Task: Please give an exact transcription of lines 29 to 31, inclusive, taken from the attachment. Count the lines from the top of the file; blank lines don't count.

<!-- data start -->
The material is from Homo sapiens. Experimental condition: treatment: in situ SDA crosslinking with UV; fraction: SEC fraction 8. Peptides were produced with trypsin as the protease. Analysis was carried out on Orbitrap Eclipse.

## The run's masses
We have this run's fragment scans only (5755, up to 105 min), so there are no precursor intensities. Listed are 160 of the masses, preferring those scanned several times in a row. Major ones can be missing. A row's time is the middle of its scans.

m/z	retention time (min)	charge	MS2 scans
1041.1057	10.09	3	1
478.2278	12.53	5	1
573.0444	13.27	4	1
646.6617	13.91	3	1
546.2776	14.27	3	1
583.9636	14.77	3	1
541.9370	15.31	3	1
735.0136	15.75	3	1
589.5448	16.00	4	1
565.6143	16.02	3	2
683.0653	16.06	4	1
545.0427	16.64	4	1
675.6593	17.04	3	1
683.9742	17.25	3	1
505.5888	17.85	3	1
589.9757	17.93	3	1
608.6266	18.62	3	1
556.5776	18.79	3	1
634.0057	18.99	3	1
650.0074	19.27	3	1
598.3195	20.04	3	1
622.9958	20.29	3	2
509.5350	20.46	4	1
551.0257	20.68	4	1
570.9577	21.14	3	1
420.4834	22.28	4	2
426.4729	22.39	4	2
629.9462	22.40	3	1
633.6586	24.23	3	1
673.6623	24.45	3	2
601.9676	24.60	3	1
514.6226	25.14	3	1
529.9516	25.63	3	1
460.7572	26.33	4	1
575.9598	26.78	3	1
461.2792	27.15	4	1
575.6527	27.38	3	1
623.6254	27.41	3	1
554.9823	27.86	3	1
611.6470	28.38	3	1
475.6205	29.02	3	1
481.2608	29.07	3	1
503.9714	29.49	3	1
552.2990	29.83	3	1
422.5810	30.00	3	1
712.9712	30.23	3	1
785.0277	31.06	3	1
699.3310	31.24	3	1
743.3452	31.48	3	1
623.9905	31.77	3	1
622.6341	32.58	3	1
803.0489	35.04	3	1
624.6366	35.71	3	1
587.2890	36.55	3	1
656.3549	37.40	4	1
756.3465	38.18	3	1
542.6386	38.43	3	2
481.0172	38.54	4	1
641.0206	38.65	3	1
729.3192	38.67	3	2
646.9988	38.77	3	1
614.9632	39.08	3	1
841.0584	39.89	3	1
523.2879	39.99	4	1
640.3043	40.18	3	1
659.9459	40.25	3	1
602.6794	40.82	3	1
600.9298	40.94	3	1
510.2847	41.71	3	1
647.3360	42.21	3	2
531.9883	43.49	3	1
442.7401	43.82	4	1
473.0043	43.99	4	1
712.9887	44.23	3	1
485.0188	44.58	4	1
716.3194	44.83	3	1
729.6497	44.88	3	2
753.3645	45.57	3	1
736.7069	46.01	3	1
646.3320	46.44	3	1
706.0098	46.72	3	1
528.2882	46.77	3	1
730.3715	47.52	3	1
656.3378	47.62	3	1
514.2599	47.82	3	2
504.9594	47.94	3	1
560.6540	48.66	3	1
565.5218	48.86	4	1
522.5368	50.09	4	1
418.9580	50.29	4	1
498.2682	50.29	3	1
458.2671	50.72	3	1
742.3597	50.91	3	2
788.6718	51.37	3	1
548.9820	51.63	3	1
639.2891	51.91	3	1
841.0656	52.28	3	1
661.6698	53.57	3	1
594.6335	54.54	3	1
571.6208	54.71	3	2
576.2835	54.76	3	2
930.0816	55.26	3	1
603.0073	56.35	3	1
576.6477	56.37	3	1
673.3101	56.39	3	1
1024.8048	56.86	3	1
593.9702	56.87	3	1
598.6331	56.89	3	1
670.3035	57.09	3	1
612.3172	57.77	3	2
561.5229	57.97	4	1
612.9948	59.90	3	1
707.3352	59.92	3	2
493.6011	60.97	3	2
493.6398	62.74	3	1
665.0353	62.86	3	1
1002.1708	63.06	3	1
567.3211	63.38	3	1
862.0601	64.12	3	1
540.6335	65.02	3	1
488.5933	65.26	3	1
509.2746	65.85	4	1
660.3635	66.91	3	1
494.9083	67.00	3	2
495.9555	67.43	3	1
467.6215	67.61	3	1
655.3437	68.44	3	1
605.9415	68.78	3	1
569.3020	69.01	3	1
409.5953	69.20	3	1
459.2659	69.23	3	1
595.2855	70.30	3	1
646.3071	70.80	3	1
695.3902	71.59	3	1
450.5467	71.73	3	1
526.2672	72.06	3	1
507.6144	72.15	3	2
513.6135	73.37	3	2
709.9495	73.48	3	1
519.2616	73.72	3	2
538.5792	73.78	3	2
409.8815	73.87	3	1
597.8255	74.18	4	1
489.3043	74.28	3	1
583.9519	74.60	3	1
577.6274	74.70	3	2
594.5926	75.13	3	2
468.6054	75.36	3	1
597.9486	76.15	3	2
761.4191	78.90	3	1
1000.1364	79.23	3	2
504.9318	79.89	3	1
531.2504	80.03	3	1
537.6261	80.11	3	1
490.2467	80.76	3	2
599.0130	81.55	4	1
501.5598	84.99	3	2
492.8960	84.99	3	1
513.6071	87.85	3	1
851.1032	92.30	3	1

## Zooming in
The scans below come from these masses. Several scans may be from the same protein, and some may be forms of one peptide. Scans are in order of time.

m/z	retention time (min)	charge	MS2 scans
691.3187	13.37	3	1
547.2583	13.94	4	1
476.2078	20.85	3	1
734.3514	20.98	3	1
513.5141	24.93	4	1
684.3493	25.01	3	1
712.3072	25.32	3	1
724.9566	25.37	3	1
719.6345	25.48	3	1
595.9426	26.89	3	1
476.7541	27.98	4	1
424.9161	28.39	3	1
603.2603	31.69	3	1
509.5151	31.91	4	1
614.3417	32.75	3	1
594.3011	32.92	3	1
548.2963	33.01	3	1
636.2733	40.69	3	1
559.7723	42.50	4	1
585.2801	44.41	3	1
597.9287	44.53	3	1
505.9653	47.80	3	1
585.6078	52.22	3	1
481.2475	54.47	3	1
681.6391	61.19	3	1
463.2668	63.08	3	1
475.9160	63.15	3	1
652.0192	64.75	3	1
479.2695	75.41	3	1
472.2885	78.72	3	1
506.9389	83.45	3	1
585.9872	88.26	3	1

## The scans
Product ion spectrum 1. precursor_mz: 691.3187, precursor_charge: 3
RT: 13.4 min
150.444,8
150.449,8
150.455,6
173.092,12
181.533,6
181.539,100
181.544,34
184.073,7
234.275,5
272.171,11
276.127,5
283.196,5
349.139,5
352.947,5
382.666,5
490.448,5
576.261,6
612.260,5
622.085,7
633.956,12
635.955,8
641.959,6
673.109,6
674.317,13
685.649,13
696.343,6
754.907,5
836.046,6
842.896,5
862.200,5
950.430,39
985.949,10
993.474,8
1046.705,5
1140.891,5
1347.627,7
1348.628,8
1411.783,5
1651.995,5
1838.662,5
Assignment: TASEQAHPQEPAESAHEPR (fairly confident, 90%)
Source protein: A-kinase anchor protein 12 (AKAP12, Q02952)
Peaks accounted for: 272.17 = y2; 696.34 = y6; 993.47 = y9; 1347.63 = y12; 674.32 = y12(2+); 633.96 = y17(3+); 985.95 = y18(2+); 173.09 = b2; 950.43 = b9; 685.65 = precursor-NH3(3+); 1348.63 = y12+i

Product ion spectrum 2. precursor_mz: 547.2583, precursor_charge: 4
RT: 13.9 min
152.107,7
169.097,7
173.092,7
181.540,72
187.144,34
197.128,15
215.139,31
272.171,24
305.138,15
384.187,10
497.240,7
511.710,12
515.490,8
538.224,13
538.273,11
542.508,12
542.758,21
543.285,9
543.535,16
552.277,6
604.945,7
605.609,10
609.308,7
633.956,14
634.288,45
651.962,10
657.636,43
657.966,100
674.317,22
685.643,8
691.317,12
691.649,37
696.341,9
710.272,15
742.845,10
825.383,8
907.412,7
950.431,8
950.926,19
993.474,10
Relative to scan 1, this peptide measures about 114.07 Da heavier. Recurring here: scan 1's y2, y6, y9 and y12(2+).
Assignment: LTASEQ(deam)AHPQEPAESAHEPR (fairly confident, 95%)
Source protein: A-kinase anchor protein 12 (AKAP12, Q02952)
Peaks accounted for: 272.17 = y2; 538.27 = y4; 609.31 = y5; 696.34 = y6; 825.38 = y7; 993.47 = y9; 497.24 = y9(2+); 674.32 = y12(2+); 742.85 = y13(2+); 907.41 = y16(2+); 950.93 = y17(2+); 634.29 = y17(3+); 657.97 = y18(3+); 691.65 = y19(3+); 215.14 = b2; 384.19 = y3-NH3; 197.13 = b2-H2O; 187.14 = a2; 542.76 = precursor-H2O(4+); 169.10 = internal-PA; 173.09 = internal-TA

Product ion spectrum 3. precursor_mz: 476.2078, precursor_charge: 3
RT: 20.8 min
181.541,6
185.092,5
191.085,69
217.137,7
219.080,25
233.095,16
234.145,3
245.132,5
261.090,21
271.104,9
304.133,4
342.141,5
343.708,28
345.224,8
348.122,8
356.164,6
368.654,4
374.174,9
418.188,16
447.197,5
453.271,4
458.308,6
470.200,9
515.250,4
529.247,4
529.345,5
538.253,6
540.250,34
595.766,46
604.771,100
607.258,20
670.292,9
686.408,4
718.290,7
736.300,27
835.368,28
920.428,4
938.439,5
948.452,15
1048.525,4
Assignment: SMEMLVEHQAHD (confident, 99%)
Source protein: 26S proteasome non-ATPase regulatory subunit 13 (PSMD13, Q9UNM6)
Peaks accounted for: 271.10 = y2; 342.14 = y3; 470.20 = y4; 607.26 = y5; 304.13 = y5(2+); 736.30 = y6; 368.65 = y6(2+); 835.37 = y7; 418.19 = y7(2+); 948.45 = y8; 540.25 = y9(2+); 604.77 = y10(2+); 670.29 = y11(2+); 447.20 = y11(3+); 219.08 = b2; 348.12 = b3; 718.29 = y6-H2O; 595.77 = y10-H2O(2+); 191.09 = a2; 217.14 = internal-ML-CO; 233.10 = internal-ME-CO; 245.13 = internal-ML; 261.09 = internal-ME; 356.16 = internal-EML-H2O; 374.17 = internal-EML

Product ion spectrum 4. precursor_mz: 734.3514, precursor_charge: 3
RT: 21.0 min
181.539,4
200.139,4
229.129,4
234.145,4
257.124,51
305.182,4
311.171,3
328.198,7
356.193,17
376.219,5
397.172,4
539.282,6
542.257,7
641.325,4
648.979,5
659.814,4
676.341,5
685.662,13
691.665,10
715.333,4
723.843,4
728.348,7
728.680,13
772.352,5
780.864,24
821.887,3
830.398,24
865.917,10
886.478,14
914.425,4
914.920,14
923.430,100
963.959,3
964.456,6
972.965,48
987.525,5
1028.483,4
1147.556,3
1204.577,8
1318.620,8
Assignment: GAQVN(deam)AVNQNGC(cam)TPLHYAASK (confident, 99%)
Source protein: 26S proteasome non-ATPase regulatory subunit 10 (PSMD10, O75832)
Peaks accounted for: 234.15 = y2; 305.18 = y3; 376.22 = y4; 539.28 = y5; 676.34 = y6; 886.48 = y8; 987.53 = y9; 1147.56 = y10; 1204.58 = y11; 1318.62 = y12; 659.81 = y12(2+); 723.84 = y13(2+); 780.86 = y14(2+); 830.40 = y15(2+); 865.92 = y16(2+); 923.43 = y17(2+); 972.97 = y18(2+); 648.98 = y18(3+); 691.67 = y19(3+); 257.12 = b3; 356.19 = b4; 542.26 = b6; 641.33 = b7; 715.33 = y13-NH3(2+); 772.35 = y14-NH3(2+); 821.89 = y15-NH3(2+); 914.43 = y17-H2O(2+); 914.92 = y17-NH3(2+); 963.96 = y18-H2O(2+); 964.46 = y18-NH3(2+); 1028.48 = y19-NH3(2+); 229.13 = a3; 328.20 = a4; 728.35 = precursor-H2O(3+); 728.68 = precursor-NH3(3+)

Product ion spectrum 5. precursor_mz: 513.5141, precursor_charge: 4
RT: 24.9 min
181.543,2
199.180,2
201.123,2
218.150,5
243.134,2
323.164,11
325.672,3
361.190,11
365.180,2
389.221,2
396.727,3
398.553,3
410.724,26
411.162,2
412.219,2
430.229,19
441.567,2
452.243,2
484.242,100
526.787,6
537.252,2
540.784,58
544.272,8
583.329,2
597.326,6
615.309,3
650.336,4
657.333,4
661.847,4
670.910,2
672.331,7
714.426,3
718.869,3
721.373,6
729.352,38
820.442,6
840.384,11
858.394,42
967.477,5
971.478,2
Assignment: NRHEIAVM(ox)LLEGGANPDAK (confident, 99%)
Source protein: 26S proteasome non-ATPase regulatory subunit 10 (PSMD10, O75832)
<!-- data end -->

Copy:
570.9577	21.14	3	1
420.4834	22.28	4	2
426.4729	22.39	4	2